Chapter Nine: Claims Justin Serranzana Speech 104 Professor Marteney
A claim is a statement worded against the status quo that is the focus of the argument. It is any single statement of controversy advanced for the purpose of any argument.
Claims are a statement and not a question.
A claim is against the status quo.
The claim is the focus of an argument.
A claim must be properly phrased and understood by all participants involved in the argument.
Claims are phrased as statements and not questions.
Claims should be phrased so that both sides have an equal opportunity to advocate, support and defend their positions.
Properly phrased claims should be as specific as possible.
Claims must be phrased against the status quo in order to create the potential for controversy.
Claims should be phrased so that the burdens 9obligations and responsibilities) are clear to both sides involved in the debate.
Both Sides debate the same claim.
Effective claims promote a pro/con argumentative environment.
There are three important types of claims that are dealt with when it comes to an argument.
Claim of fact- something is, was, or will be.
Claim of value- something is good or bad, desirable or undesirable
Claim of policy- something “should” ought to be done.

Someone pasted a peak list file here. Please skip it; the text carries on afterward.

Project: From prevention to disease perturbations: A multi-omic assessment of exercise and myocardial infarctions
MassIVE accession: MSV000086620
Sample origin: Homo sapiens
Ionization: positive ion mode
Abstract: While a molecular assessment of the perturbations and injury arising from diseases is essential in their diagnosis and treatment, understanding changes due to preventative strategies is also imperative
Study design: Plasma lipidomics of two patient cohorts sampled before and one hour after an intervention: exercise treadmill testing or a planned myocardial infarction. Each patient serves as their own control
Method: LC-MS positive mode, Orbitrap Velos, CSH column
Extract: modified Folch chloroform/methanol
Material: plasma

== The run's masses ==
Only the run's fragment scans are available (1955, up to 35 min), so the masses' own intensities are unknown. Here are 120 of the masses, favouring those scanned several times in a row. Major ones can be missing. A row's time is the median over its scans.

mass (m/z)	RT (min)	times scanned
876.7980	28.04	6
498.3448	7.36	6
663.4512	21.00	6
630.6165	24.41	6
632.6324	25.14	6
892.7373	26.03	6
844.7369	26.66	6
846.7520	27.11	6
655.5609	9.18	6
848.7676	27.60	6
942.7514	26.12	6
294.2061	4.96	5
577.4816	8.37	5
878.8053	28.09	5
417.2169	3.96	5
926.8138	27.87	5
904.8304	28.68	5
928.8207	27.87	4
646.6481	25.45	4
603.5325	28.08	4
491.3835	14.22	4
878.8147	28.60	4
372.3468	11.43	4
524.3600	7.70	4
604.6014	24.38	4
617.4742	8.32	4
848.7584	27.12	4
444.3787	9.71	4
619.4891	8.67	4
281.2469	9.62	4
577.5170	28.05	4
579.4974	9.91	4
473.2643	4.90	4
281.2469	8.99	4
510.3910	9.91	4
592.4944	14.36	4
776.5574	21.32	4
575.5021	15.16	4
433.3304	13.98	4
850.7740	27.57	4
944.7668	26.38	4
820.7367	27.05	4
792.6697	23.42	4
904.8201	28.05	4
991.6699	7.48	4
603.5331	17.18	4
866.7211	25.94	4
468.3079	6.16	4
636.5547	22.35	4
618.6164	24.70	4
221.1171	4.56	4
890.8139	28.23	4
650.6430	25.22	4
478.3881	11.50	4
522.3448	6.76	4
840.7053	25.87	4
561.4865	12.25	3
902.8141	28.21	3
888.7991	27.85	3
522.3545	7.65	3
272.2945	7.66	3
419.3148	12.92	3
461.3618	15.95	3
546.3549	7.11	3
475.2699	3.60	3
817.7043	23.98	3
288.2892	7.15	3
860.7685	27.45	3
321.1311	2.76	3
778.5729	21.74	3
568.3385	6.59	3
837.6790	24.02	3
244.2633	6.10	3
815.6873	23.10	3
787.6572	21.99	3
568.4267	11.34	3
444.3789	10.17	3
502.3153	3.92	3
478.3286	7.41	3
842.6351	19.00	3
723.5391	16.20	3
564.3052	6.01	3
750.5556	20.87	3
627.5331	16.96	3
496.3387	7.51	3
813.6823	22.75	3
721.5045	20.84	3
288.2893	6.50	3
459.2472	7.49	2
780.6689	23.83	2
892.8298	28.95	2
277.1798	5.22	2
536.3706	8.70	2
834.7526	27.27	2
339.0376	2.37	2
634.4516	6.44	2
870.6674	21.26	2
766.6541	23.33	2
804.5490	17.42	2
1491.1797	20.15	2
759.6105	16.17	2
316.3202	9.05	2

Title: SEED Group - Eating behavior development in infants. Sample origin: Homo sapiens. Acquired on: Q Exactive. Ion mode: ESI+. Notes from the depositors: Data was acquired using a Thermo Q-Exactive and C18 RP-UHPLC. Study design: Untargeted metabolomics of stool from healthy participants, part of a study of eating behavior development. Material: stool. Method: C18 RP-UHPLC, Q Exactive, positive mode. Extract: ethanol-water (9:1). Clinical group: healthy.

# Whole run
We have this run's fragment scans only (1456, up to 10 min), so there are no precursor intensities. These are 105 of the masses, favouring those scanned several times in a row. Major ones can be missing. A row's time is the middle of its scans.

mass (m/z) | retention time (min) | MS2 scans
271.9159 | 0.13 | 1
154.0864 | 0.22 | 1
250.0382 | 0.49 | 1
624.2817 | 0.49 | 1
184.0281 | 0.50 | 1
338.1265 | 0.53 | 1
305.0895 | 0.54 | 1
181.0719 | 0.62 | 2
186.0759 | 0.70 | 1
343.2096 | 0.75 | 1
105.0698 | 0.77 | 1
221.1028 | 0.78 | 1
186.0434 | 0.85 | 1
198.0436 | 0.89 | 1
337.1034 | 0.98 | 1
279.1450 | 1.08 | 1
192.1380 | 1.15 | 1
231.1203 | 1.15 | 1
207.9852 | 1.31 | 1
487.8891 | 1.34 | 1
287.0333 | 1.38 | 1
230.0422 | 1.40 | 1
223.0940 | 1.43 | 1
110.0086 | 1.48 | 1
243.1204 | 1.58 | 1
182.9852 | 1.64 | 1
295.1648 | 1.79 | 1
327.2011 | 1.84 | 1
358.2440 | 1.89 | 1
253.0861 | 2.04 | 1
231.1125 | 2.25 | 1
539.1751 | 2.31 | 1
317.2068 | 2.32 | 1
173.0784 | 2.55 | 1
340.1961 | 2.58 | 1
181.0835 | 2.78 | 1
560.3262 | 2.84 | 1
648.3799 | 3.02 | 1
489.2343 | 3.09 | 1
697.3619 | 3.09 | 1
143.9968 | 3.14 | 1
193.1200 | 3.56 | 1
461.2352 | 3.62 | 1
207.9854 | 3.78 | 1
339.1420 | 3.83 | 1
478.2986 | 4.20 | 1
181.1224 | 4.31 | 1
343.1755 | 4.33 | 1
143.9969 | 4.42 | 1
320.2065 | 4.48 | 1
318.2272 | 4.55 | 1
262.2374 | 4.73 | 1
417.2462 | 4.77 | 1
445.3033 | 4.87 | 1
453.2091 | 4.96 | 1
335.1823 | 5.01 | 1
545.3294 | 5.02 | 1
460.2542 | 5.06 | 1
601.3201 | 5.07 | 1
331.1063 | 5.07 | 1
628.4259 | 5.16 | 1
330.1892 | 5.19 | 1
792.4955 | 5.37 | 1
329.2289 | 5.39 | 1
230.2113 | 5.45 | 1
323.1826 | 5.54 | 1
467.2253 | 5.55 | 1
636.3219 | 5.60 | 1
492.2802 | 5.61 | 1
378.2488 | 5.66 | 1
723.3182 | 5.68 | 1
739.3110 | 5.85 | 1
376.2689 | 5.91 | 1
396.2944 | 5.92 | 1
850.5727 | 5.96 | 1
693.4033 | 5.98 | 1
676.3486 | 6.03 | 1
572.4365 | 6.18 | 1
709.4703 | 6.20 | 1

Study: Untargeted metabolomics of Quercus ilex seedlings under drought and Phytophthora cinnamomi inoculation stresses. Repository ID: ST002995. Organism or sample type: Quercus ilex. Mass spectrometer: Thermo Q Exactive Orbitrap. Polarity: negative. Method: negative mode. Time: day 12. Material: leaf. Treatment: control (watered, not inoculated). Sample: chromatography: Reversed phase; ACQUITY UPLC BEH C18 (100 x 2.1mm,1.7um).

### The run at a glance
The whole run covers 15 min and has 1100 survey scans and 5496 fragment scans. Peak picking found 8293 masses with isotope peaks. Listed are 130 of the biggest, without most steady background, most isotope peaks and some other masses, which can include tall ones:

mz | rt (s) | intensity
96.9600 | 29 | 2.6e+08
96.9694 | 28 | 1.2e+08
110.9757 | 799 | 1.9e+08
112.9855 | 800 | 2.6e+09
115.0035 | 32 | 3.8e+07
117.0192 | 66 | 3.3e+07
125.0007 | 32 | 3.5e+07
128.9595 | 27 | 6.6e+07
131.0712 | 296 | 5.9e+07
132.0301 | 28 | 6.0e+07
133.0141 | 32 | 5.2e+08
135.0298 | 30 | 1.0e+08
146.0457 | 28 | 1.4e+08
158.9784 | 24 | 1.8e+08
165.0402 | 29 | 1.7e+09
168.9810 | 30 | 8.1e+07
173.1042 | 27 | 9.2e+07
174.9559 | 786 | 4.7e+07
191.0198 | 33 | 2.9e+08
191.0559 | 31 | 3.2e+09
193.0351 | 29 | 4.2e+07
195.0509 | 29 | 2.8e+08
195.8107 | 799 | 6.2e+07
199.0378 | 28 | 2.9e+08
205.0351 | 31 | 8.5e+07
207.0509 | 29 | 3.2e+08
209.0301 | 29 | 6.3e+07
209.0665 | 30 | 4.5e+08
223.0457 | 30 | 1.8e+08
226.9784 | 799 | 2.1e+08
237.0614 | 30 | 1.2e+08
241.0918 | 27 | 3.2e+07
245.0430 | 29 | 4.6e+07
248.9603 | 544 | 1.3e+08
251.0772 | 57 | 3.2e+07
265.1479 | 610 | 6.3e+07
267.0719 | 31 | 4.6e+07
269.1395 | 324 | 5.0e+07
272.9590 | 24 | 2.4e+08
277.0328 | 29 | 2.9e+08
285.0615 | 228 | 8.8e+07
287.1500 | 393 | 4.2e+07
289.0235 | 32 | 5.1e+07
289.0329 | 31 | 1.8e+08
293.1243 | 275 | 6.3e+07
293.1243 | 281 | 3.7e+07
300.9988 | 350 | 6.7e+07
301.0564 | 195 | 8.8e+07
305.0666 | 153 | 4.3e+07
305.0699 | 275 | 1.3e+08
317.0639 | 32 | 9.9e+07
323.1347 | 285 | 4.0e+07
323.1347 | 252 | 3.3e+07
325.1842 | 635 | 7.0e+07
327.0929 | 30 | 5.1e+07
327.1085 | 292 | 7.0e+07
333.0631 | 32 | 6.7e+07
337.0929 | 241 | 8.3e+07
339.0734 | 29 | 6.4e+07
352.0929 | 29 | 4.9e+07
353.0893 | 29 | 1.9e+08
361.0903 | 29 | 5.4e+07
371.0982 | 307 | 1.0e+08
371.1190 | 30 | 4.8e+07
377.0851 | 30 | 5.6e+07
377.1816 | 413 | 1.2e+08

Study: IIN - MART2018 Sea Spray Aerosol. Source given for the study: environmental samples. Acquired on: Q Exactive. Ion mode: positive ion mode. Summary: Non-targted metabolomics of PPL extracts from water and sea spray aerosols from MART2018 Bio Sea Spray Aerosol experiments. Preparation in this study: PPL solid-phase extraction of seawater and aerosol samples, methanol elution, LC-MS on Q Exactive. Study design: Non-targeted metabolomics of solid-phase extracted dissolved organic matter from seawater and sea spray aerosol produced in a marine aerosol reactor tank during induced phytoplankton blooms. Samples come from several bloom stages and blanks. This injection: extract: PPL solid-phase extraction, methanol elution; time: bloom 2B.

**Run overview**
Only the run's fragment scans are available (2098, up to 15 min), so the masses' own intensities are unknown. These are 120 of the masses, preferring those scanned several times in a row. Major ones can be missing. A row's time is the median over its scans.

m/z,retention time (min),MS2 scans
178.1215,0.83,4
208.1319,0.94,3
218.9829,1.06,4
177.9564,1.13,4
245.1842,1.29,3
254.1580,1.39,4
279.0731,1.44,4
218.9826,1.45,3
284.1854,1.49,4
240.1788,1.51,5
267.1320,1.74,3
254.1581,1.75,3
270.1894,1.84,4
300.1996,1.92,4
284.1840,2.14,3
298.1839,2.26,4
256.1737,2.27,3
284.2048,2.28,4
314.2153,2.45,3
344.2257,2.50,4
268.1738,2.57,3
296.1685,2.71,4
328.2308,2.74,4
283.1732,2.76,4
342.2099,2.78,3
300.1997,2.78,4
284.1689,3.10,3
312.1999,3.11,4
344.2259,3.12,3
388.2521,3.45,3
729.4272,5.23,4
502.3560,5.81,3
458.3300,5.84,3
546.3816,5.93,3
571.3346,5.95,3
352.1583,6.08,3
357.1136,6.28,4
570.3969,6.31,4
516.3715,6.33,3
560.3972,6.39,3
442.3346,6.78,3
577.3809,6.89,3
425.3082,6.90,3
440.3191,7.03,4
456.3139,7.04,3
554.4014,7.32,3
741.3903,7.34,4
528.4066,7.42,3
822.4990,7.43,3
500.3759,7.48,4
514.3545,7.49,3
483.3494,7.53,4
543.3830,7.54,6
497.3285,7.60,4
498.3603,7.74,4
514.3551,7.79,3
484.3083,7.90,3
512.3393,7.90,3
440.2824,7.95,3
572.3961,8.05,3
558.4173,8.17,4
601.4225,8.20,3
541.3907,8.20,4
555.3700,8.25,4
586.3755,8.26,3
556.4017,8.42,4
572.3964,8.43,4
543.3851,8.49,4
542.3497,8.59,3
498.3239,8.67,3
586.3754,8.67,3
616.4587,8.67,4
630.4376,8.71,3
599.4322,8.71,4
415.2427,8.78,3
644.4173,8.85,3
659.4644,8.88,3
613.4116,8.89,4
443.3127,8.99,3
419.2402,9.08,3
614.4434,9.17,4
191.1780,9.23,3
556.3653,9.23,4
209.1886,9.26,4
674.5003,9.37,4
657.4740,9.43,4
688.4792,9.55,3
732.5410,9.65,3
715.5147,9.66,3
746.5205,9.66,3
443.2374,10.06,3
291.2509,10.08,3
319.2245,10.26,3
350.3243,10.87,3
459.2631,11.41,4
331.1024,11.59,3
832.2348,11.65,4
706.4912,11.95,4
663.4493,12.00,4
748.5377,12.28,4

An argument is similar to a game in which there are certain responsibilities that each side must follow. These burdens, burden of proof, burden of presumption, and burden to make a prima facie case are all part of a successful argument and debate.
The burden of proof comes first and deals with the side promoting the claim. Compelling reasons must be presented as to why the status quo is inadequate and should be replaced by the claim being advocated.
The opposing side takes part in the burden of presumption and is the defense of the status quo. It is the presumption that the status quo is desirable and should remain in force.
Both sides take part in the burden of rebuttal . This is when both sides respond to the argument and if one side stays silent, it is assumed that there is an agreement since there aren't any counterarguments to respond back to.
Debates can happen anywhere and everywhere. People can have debates at school, at home or even at church. There are many specific debate environments that correspond to a certain type of argument. Each debate pertains to a particular area of a specific claim.
Scholarly debate – seeks to discover what, how, and/or why it is
Religious debate – centers around which religion is “the best”
Political debate – “shoulds” about unemployment, taxes, budget, etc.
Business debate – what could be done for the overall well-being of company.
Legal debate – “is” someone is or is not guilty of a charged offense.
Educational debate – schools, students face another student.
Social debate – arguing over things that do not need to be resolved immediately.